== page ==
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Posted by: Kim_Hamilton on 02/13/2010 04:28 PM Updated by: thepinetree on 02/18/2010 02:18 AM
Expires: 01/01/2015 12:00 AM

This Week on "Tech Talk".....Windows 7. Ready, or not?~With Blair Wiley of Wiley Computer Works

A couple of weeks ago, I read on an article called The Top Ten Things Not To Buy in 2010. Two of the recommendations had to do with computers. Last time, I talked about the first of these two items: backups. The article said not to buy an external hard drive for backups. I agree with this, but it's an oversimplification in a big subject. I covered the pros and cons of many backup techniques, and explained the set of items that I recommend as a way to protect your data from a hard drive crash and other catastrophes.....

This time I want to take up Windows 7, the other item mentioned in the article. The author of this article said to wait to buy Windows 7 (or a computer built with it) until after it has been out for a while longer. This is supposedly to allow Microsoft more time to work out the bugs.

In my opinion, this is simply a platitude. It would seem to be a safe statement, but I think it misses the mark.

I think Windows 7 is the most "ready" operating system yet. Not only should you not wait to get it, you should consider upgrading your Vista system to it now.

Here's why.

The poor reputation of Vista was (mostly) undeserved. This was because the average computer at the time was inadequate to run it. No, you wouldn't have known this. And you shouldn't have to know this, either, but for that period of time, you didn't have an option. Not everyone has an expert in their pocket to help them select the right computer. None of the computer manufacturers took the inadequate hardware off the shelves to protect you from your desire to buy cheap (back then). If you walked into a computer store or went on line and found a computer at an unbelievably low price, you were going to hate Vista before long. And you were sure to become one of the legions who "knew" that Microsoft blew it with Vista.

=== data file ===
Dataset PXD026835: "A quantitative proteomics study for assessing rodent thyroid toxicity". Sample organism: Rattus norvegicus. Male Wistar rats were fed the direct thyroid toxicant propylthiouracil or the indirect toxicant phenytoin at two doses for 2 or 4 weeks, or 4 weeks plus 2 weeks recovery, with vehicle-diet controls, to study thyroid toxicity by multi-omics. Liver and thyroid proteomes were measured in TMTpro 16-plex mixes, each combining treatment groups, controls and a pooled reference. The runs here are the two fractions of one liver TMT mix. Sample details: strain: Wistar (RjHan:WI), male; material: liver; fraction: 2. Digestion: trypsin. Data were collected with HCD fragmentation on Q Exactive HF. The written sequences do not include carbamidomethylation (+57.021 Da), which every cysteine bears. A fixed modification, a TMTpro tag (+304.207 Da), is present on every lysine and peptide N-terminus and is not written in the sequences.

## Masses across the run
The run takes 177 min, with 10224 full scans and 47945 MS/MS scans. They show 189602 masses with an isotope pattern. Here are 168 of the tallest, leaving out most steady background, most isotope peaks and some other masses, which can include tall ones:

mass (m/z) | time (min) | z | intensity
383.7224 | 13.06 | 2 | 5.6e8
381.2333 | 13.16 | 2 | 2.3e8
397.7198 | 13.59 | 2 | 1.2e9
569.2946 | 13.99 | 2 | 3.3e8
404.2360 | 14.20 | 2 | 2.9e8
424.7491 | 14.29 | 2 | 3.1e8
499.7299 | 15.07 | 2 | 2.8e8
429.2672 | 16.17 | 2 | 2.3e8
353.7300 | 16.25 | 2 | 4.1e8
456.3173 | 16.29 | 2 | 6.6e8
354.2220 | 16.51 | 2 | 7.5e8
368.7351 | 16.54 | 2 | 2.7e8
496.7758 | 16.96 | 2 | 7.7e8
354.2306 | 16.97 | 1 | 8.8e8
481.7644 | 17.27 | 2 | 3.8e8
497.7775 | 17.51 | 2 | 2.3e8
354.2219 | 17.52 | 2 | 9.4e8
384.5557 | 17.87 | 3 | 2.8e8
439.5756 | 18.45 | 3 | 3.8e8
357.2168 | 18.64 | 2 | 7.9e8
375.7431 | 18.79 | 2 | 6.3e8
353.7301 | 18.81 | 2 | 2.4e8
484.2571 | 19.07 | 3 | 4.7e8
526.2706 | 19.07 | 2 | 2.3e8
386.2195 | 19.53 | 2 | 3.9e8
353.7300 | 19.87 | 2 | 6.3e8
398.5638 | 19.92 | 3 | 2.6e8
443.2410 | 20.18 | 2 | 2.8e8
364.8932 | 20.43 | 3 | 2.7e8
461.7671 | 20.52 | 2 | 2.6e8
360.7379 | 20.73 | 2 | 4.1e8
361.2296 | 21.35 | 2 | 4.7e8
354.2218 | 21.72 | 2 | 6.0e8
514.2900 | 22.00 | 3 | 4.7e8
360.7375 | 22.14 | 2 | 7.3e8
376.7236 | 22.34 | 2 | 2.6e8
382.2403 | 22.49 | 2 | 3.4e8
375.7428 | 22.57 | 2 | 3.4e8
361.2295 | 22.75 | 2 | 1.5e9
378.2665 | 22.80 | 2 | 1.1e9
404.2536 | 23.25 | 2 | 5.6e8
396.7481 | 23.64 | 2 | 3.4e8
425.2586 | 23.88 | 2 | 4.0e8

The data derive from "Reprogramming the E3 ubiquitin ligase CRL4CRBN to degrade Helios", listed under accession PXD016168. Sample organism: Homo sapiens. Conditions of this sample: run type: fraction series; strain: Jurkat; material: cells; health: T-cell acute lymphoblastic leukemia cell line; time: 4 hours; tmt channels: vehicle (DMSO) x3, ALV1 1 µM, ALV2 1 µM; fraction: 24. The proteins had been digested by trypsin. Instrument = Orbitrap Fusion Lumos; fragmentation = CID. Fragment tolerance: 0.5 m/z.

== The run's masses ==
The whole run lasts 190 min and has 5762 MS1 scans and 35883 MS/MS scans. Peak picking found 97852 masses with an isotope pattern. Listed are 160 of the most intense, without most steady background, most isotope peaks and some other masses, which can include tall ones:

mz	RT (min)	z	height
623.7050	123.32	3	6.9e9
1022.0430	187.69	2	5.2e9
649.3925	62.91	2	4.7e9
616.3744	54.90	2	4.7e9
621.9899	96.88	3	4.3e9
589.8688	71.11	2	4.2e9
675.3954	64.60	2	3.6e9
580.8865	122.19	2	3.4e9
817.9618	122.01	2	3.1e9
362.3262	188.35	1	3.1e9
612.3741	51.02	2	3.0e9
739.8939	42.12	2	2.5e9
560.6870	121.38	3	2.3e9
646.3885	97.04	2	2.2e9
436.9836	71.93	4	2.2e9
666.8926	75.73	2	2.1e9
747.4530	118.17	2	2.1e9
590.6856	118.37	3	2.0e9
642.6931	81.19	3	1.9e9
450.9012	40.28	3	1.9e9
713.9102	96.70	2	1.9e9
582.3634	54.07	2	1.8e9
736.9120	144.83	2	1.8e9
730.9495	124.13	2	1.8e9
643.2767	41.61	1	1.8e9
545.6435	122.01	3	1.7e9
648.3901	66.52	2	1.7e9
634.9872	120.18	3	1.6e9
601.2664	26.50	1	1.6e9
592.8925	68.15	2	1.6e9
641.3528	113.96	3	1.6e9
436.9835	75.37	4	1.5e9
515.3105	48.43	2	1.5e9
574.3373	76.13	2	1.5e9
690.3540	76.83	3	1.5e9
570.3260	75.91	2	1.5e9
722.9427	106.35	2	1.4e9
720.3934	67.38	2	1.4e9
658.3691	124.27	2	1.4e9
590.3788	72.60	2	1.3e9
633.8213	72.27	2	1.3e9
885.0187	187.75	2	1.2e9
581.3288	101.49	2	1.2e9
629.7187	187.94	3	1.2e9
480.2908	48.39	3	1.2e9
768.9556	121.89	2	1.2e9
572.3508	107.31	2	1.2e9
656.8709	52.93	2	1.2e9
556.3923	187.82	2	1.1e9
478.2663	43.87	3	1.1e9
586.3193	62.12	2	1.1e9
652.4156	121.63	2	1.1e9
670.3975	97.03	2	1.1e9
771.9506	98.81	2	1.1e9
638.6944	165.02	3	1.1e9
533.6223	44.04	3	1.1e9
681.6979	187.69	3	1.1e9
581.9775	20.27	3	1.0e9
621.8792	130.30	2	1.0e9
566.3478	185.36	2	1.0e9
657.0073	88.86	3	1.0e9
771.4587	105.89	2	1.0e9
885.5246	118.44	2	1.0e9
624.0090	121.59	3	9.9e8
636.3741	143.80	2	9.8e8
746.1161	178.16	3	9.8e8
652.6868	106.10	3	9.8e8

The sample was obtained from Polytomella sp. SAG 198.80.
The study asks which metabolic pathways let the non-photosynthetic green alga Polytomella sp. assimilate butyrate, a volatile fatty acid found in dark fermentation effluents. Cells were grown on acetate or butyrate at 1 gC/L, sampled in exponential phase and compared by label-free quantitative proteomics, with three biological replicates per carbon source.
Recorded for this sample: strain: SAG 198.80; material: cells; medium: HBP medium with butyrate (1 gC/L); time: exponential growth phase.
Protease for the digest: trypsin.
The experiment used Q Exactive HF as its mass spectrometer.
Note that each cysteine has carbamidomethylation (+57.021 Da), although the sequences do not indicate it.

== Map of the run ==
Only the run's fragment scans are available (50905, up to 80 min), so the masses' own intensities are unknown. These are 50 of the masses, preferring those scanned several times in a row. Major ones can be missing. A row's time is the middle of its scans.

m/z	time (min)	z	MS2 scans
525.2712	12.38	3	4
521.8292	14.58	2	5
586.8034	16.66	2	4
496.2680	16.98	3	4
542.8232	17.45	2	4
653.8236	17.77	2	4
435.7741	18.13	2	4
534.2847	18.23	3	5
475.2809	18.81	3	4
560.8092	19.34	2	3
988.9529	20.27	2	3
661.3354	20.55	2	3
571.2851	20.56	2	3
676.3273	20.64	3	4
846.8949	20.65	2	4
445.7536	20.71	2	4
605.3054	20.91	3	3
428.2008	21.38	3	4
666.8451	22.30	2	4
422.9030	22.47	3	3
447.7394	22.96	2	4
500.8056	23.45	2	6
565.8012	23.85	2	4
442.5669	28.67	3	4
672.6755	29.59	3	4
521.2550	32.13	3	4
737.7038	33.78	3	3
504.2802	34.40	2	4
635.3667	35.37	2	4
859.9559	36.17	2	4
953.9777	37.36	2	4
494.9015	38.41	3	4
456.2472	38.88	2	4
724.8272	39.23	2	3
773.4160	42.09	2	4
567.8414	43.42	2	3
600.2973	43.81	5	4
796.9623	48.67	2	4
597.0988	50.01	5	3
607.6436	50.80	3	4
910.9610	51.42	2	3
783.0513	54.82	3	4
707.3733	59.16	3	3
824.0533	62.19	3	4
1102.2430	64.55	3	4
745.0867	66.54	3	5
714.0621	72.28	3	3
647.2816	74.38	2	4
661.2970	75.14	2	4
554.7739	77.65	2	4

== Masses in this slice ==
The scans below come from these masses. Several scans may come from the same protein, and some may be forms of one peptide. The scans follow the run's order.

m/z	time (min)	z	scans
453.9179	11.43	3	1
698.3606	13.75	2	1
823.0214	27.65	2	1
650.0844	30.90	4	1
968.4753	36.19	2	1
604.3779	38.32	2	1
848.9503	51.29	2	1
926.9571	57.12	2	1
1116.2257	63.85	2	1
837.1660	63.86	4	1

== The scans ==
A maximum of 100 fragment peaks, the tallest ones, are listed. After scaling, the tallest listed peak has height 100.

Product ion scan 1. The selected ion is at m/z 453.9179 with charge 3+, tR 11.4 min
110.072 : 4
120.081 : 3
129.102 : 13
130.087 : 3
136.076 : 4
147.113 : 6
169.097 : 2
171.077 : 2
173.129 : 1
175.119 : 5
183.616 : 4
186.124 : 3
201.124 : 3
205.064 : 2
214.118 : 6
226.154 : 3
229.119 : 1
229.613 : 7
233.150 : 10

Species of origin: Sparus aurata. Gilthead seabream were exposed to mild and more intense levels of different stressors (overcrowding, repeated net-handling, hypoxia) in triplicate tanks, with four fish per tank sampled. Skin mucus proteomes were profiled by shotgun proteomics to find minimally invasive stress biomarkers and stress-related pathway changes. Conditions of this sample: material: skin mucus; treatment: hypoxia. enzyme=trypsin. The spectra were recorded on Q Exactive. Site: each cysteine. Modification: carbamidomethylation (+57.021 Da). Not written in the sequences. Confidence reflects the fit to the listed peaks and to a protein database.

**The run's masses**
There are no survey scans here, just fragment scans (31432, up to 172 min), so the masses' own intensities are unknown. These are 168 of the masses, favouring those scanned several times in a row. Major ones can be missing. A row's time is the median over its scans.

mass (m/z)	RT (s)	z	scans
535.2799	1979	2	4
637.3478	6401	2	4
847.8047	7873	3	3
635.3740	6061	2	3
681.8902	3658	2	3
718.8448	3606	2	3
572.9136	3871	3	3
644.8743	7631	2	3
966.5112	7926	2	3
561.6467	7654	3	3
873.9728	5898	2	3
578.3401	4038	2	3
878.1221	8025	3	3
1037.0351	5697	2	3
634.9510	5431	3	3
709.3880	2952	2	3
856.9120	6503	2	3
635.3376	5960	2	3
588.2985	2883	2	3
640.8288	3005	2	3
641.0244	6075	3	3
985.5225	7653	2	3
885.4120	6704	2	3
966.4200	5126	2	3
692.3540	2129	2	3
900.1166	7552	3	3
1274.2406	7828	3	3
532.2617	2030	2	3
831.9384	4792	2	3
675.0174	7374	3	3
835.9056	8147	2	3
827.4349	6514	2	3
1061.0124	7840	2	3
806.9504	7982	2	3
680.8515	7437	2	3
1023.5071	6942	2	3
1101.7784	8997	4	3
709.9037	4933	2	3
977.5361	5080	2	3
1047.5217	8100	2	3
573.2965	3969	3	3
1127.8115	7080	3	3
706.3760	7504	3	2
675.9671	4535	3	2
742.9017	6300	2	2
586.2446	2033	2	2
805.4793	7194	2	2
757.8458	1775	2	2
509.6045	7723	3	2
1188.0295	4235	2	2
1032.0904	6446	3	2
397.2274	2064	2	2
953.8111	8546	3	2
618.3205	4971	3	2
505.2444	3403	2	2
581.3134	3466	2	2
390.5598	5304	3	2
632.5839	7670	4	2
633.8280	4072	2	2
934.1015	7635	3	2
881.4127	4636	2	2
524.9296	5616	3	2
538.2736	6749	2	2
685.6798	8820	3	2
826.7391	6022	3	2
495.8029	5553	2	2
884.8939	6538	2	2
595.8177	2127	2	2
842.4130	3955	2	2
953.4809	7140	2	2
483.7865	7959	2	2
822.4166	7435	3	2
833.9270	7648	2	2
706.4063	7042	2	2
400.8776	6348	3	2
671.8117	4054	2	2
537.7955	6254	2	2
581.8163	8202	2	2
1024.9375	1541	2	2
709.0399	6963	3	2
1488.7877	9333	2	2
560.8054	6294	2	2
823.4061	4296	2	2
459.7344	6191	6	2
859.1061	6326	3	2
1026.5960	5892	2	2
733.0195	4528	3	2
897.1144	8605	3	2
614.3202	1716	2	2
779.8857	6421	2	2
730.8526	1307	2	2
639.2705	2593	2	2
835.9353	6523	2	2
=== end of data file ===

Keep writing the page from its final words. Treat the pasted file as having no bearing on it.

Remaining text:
Well, this wasn't exactly true that Microsoft blew it with Vista. Vista was the largest software project in the history of Mankind, designed to build a new foundation for the future in a world where technology changes faster than you'd ever expect. Vista simply (and unavoidably) passed up the capabilities of the average computer during it's first couple of years. This is an ongoing game of leap frog between hardware capabilities and software requirements. Usually, better hardware comes first, enabling better software which then eventually outgrows the hardware. But this time, a new operating system was needed (XP had a nice, long life) to take us into the future, and it came out before the average hardware had evolved sufficiently.

It was easy for people to jump on the bandwagon of Vista being lousy. (Most of my clients asked me why people keep saying this. They couldn't see what the complaints were about. This was a correct statement. They didn't have the problems they heard about from others. I helped guide the majority of my clients with Vista into computers that were adequate to run it easily.)

Now, Microsoft wasn't about to explain this to you once Vista's reputation started going bad. It would be telling you that you didn't know what you were doing when you bought your Vista computer, as if that was your fault.